I’ve talked quite a bit about Jiddu Krishnamurti in my work. It’s hard not to when I’m explaining how the moment of my kundalini awakening happened. The risks I run in talking about him too much are making a guru of him and giving a reason to ignore me as a wannabe Krishnamurti. And I could be doing both, you don’t know, which is why we say you must find out for yourself what is true. By “we” I mean Krishnamurti and me.
Crap. I’m doing it again.
Well, not exactly. See, Krishnamurti only went so far in all of his talks, right up to the line of “Find out for oneself.” I step over that line into, “Here’s some of what happens next, some of which might not apply to you, and some of which is universal.” Because of this, I maintain that Krishnamurti’s delivery of Truth was, and remains, the most exact verbalization, uncontaminated by culture or speaker. Yes, including my own.
So, why do I do it? Why do I go where Krishnamurti rightly refused if it pee-pees in the pool a little? Because he proved with his lifetime of precise delivery that the ratio of people who will understand and be transformed to those who won’t does not change with the amount of quality information given.
The self wants to live even when given no wiggle room. His listeners may not have pretended to have all the answers, like we do nowadays, but they remained in perpetual discussion and often drifted away seeking answers. He didn’t entertain what happens next and he didn’t take on people’s psychological baggage in an intimate way. He didn’t promise anything and didn’t want followers, which rubbed against the grain of his day, and so, as he lamented on his deathbed, not one person who listened in all his years understood. This is not to say that no one took away any wisdom from his talks that they would consider beneficial—but Truth is not for the taking, it is for the being.
Krishnamurti’s critics said he was a great intellectual, nothing more. A great intellectual? This man who, as a child, was feared to be mentally handicapped? They didn’t get it, either. They didn’t want to. Nobody does, and that’s the point.
Talking about “what happens next” is usually a ploy used to lure in seekers with the promise of answers and future goals. As you know, I don’t do that. I am cautious and always circle back to the fundamental point. But we live in a world now where people use, and expect to hear, words like “kundalini,” “chakra,” and “psychic.” Krishnamurti steered the conversation away from sensational aspects of awakening that inevitably drew interest because they sounded like intriguing mystical attainments. There was a thirst for knowledge about them. Since then, that thirst has been quenched by pretenders and one-eye open/still half-asleep people. These words are in the lexicon; practically everyone has some definition for them in mind. The air of mystery has left the room. Now, we want to know how to master them so we can use and/or teach them. Spirituality is nothing if not a status symbol suckling at the teat of commercial enterprise.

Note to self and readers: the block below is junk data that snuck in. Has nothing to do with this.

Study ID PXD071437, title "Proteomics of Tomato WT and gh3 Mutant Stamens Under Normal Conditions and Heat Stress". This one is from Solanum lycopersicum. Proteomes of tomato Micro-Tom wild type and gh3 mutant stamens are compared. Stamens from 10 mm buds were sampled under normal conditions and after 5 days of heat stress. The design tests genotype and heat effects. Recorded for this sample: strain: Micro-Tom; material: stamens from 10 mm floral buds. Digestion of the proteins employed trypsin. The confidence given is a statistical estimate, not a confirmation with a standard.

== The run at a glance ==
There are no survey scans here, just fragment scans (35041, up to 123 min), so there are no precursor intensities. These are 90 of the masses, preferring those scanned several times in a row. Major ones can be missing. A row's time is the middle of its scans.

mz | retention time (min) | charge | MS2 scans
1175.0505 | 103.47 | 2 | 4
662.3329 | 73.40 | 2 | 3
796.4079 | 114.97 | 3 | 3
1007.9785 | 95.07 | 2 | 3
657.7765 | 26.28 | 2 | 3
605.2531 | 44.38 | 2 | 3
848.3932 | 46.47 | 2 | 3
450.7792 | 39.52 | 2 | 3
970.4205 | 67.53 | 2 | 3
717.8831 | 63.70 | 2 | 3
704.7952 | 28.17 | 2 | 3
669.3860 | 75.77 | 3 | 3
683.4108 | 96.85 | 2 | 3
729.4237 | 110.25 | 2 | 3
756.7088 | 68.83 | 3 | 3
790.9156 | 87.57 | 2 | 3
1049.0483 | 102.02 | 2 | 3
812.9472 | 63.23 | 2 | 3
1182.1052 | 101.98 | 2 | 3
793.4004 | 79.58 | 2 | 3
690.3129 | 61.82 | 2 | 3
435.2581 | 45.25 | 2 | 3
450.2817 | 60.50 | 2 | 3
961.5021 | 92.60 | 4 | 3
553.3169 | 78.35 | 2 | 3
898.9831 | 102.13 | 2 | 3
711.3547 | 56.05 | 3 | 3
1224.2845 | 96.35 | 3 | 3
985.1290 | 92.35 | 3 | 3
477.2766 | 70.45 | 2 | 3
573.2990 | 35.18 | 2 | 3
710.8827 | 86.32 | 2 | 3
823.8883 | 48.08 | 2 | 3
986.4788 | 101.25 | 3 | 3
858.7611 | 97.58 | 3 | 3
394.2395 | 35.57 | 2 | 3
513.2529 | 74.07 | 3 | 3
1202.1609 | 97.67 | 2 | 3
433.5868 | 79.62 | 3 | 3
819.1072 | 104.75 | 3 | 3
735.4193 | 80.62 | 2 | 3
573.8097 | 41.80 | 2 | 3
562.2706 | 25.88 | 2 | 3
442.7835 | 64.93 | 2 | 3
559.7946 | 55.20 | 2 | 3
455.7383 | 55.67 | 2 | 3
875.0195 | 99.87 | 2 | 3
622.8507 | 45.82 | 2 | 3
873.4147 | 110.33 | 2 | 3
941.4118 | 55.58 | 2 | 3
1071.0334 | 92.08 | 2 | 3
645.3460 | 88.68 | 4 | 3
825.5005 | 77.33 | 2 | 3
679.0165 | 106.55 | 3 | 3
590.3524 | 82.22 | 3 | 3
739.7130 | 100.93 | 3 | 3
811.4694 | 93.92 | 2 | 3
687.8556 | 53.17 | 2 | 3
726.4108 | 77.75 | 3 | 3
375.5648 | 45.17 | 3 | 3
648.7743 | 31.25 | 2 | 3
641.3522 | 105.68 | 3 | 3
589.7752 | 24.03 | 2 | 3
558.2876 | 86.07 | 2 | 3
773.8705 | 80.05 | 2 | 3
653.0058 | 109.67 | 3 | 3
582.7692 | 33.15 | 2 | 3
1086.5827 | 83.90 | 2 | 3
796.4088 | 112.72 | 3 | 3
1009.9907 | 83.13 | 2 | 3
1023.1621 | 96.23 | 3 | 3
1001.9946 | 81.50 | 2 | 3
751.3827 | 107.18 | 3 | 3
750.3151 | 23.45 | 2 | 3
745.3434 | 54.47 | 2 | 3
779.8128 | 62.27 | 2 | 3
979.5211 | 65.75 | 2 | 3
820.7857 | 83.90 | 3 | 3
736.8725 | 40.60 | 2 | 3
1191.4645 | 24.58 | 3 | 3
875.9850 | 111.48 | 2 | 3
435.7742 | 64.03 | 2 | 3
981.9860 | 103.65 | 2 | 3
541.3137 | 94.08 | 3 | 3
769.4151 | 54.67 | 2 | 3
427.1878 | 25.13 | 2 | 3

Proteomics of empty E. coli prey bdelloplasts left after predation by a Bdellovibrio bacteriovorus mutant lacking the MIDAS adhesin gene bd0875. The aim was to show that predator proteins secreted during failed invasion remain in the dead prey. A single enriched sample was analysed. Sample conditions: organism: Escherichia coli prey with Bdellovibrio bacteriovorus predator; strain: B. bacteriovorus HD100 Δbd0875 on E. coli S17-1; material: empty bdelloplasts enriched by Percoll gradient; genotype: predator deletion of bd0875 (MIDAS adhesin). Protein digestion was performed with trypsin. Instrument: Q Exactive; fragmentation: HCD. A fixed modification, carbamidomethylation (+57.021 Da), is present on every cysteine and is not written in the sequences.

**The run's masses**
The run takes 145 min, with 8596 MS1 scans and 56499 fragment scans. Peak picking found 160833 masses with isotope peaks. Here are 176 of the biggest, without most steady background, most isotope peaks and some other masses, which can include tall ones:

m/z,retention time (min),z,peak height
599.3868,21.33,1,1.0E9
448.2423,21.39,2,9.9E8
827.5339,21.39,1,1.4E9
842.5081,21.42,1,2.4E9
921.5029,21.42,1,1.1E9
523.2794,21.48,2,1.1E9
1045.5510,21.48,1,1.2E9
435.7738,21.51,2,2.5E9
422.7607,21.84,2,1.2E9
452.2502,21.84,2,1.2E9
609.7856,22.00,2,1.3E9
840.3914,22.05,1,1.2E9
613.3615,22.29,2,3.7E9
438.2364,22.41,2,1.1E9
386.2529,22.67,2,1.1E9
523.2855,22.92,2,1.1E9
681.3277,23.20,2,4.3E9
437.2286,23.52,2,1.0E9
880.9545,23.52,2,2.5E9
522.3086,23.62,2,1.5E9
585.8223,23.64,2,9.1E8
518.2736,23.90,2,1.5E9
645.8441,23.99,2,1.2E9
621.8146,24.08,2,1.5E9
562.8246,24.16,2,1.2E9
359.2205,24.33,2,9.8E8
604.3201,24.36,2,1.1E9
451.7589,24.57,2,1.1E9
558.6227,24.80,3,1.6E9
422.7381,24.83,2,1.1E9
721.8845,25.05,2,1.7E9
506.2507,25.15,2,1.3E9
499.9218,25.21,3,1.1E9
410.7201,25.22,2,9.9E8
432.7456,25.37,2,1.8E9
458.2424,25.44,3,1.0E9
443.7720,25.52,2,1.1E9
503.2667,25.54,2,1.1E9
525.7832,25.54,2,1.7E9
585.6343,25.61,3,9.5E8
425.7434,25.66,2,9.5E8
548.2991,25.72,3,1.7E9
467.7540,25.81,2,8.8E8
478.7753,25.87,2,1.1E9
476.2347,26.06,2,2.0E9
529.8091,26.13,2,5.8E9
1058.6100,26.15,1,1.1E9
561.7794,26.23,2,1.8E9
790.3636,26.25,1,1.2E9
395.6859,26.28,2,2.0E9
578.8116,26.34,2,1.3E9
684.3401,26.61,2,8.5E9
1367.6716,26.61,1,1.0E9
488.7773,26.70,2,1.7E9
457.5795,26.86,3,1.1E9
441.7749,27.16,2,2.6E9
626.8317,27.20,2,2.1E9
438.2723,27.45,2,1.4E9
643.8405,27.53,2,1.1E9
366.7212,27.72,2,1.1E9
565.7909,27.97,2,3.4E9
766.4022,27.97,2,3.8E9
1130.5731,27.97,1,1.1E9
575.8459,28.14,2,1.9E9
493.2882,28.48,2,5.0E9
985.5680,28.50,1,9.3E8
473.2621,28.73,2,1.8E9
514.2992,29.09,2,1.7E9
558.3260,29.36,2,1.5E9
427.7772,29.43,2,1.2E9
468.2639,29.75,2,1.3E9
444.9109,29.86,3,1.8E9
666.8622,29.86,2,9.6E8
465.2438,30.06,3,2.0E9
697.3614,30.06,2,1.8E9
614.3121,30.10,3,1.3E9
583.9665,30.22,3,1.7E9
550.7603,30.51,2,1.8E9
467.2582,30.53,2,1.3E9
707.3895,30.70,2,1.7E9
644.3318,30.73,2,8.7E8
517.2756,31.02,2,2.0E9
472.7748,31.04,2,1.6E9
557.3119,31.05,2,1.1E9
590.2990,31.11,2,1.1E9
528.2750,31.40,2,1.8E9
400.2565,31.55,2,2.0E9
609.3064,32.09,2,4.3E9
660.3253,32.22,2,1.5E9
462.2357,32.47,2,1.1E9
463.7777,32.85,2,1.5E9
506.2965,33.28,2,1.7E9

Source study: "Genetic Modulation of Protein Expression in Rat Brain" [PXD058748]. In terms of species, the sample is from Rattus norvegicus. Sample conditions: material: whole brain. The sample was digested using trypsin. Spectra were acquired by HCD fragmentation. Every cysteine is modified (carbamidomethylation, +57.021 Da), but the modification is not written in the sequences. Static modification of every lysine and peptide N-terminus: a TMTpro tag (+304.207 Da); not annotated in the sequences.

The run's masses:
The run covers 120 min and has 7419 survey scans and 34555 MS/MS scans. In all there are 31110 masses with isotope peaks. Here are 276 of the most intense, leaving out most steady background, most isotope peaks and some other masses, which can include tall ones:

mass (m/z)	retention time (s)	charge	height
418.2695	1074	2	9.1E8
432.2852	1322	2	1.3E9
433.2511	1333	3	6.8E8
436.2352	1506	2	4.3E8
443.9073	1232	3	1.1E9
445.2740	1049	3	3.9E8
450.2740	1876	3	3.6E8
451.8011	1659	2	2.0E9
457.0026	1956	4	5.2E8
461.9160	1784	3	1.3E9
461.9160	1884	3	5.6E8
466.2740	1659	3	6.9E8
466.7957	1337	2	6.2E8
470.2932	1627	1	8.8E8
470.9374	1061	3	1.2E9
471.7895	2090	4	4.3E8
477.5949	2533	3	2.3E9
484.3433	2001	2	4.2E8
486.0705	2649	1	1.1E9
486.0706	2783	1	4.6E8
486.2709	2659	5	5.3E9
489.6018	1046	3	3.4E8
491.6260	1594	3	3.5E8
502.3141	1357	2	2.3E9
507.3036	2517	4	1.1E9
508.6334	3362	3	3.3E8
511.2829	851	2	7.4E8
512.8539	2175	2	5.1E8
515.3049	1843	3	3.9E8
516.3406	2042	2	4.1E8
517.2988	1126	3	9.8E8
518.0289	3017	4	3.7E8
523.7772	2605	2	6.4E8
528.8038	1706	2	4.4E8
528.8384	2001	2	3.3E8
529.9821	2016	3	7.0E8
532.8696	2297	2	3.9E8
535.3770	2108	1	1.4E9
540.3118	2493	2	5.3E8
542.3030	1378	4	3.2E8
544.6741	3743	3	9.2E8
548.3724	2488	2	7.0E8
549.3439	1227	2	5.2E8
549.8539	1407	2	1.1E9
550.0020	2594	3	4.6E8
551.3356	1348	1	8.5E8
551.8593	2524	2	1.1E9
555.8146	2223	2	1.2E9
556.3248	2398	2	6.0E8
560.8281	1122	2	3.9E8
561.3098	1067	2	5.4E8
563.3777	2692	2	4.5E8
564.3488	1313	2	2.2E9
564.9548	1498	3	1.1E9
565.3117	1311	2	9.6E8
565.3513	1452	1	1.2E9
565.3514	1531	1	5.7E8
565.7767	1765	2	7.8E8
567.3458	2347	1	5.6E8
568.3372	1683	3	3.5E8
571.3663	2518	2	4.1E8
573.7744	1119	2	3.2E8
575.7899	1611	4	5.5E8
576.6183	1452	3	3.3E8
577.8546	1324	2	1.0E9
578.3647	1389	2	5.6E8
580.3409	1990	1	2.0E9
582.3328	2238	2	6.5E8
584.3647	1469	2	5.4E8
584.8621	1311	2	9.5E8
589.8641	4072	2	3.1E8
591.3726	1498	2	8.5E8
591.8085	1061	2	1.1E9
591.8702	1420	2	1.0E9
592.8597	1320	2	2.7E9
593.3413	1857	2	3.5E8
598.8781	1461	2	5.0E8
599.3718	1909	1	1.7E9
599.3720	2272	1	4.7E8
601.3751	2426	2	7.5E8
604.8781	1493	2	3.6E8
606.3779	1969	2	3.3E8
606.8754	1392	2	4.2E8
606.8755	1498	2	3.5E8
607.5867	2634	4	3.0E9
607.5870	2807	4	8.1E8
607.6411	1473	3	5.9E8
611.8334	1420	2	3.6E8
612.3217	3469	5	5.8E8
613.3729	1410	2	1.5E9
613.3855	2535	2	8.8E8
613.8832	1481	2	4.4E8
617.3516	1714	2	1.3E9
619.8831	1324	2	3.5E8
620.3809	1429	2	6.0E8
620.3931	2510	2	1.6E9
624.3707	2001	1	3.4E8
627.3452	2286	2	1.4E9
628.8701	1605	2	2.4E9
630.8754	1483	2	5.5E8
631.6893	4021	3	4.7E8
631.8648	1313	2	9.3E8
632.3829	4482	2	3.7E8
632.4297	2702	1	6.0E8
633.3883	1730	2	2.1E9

What I’m telling you is this: Whatever you’ve heard about, or experienced of, psychic and spiritual awakening, there is only one healthy, meaningful way for what’s true about them to come alive in you, and it has nothing to do with mastery or learning tricks. When the self is no more, Truth is there, and so all that is right and true falls into place, activates, comes alive, whatever terminology you like. Therefore, Krishnamurti was correct: see the futility of the seeker, understand it so thoroughly that the seeker is no more, and whatever is true reveals its reality in and as you. For the self, psychic powers and the such are a distraction.* In Truth, they serve a purpose.
This change with the times isn’t limited to spirit talk. If you want a close analogy, think of the classic magician executing a perfectly wondrous stage show to the delight of the naive crowd. They lose themselves in the mystery of the spectacle. As time goes by, the crowd gets hip to the tricks and so now magicians have to work harder at the element of surprise. They have to deconstruct their magic trick as they’re performing it, explaining to the audience how it’s done as they’re doing it, only to reveal by the end that some other truly mysterious trick has taken place while the audience was being hypnotized with rational explanations. The audience gets roped in by their own sense of equality as magicians because they know how the trick they think they’re seeing works, then voila! The real trick they never saw coming, because they’re not magicians, wows them.
You want to know what happens after the self dies? With No-Thing up my sleeve, I’ll tell you. But the trick is, it doesn’t matter because you’re stuck with the same dilemma as not knowing: you must disappear for magic to happen. Krishnamurti and I perform the same magic trick, so to speak. It’s just that my audience is more sophisticated in what they think they know and presume they are, so while I have more work to do, I also have more material to work with.
Now that the human brain has run in circles with its alleged spiritual knowledge on a global scale, in a rational world, will it finally be able to see the futility of its action?
Just how in love with illusions are we?
* This does not necessarily include people born psychically alive in whatever way that they are. For them, it’s not a distraction in the sense that they are seeking to attain psychic gifts, mastery, and so on. But, like anything else, it can become one when it becomes their identity and their answer.